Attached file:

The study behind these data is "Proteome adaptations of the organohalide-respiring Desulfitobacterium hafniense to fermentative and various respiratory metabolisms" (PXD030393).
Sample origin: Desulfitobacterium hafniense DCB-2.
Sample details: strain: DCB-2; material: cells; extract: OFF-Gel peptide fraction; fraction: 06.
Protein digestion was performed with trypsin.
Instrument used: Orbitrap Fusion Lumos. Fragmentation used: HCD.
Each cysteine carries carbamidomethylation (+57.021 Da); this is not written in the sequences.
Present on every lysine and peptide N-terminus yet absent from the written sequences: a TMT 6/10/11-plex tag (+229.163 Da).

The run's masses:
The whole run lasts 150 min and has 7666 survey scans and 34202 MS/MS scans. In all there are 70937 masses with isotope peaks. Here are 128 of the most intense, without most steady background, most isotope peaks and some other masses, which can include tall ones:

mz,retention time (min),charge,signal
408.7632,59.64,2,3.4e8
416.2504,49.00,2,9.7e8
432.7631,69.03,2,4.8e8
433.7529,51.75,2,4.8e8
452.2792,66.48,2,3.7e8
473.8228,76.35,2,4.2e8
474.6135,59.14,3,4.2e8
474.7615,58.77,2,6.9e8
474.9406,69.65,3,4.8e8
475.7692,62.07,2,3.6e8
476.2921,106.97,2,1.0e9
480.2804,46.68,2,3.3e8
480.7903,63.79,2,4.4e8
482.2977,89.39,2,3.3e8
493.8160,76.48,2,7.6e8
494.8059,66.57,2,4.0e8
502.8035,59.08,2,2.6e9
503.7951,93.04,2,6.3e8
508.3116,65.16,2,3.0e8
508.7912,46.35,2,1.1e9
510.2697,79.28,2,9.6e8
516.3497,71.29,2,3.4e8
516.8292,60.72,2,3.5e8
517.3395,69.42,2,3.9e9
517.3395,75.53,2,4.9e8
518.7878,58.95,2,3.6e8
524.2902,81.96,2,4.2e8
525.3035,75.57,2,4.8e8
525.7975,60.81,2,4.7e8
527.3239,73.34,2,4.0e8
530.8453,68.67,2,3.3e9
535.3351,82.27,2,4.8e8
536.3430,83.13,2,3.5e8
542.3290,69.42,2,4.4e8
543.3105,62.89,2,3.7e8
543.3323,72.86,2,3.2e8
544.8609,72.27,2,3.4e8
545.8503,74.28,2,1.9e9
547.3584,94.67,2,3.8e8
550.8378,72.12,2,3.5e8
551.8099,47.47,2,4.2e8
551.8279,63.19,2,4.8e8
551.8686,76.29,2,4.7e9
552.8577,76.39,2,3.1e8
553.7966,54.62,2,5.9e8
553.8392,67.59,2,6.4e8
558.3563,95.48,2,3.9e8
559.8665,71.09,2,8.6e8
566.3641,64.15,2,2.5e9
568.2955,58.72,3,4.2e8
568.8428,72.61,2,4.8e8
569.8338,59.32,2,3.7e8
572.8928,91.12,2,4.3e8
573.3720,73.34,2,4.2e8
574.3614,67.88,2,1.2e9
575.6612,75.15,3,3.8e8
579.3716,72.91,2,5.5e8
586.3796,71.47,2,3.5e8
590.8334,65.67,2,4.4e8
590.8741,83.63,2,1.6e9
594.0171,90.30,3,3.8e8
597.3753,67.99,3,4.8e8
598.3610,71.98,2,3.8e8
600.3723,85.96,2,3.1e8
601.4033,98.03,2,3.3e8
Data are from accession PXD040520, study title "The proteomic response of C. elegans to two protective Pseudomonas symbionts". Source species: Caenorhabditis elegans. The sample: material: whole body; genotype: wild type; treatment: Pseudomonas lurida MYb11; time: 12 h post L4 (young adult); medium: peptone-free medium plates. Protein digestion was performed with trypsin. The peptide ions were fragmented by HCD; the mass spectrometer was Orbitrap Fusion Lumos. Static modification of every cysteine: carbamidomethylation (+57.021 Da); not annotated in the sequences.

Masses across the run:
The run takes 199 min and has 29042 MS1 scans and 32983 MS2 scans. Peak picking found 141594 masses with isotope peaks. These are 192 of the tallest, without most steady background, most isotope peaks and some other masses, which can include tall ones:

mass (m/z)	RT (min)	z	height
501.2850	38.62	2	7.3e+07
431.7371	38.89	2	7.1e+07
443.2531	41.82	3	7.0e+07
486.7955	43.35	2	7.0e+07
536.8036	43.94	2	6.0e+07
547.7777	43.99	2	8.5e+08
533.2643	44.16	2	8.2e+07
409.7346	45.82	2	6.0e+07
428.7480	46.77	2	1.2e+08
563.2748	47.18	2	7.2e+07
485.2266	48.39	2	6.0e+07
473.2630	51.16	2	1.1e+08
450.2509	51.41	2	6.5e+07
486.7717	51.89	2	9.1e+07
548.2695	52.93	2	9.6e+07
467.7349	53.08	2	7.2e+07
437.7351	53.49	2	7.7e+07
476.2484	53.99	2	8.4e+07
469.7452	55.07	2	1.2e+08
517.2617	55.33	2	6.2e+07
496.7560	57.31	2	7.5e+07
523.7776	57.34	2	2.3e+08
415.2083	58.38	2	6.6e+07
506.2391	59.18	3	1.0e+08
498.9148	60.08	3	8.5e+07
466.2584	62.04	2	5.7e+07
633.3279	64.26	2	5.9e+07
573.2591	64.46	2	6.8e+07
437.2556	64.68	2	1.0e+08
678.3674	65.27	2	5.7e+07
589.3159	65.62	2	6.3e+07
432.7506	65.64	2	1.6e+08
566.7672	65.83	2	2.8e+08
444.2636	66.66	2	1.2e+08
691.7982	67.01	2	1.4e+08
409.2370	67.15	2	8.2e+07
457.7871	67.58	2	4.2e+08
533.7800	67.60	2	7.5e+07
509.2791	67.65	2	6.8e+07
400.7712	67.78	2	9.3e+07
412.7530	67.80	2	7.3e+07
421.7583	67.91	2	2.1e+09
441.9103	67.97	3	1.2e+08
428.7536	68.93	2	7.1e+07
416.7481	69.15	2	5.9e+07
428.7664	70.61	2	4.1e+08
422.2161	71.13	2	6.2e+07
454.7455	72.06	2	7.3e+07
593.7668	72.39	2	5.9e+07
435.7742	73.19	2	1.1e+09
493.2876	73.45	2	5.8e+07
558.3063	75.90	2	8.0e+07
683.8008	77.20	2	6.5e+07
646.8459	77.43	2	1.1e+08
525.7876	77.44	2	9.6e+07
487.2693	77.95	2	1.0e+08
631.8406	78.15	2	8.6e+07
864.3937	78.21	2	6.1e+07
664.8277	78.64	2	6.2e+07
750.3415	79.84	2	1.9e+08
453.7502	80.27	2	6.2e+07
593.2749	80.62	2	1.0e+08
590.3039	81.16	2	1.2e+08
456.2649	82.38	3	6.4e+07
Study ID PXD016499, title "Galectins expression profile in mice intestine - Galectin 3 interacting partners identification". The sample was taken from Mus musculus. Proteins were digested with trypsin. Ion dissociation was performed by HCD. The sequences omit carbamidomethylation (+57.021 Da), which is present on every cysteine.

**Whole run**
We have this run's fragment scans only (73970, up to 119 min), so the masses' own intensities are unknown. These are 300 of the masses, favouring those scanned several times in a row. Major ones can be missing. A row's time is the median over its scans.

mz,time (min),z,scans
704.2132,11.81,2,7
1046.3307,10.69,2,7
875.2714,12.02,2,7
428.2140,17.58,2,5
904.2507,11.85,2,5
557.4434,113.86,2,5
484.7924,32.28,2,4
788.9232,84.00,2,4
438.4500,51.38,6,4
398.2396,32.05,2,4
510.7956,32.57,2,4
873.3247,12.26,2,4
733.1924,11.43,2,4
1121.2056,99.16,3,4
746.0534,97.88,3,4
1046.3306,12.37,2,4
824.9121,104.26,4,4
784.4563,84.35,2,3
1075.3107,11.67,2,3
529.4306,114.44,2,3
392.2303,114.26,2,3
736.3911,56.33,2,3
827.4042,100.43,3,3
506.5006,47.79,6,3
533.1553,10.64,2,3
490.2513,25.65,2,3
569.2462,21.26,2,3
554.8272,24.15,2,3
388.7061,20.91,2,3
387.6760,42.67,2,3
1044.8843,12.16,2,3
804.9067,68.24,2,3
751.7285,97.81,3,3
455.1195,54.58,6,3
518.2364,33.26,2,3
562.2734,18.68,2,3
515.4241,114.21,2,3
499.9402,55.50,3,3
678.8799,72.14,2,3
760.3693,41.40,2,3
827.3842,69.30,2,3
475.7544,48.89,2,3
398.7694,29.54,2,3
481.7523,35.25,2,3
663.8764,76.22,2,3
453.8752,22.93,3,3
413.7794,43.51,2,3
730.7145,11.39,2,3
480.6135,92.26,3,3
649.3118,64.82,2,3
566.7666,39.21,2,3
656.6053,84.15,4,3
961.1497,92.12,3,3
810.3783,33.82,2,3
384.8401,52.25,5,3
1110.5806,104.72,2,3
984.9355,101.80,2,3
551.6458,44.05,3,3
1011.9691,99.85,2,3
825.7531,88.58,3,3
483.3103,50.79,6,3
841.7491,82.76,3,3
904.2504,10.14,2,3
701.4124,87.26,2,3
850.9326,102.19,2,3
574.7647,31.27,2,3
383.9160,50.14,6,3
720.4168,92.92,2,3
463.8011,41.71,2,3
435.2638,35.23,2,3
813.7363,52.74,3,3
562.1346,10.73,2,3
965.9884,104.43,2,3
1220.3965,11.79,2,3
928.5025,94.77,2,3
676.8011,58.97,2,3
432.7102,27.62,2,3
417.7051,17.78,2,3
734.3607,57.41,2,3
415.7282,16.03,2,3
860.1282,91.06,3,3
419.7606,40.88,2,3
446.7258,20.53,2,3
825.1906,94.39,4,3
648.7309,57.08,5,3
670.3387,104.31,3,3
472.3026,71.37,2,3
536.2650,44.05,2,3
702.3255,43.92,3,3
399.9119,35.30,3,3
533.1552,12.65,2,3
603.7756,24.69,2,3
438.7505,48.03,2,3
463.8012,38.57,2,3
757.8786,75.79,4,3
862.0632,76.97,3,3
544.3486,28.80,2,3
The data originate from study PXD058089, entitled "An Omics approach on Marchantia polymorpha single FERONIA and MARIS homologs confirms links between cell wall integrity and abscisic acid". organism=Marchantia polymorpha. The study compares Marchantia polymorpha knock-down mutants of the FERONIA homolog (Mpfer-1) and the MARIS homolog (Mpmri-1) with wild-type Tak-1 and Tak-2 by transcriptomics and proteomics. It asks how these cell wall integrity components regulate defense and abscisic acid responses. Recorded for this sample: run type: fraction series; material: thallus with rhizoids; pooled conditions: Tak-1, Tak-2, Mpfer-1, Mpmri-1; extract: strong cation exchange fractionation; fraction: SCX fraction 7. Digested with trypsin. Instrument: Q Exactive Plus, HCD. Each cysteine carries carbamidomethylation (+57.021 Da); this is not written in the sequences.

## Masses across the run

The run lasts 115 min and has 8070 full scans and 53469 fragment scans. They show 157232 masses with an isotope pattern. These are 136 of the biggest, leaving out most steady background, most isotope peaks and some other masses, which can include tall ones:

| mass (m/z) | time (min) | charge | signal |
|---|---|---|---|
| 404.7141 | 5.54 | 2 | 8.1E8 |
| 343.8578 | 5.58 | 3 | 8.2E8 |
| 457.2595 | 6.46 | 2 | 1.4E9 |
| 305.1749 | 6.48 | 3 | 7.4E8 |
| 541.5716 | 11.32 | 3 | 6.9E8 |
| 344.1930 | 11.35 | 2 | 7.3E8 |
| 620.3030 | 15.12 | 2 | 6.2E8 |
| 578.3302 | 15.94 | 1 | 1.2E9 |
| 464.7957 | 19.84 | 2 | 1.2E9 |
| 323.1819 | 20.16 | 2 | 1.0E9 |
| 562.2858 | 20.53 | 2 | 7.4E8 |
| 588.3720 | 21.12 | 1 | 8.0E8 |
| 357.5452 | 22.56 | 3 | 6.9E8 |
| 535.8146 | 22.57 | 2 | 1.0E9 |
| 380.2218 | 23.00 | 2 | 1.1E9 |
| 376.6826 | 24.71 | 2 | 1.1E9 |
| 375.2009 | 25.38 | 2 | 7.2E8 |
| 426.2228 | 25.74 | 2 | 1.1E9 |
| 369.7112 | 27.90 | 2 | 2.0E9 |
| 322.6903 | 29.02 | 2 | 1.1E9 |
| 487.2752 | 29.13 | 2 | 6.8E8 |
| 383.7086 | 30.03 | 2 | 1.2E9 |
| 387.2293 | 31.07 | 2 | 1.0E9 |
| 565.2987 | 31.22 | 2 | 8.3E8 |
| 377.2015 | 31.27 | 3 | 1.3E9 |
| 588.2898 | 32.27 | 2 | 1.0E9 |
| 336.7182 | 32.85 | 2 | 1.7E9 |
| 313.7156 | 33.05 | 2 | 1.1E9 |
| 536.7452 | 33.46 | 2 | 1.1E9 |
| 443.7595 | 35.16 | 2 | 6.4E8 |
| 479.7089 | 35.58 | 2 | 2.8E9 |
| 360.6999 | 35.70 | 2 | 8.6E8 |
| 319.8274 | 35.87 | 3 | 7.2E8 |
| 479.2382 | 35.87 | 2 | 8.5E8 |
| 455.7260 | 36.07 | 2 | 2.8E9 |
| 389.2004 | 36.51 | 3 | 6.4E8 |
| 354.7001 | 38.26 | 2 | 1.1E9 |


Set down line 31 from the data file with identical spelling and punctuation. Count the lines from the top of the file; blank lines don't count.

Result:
510.2697,79.28,2,9.6e8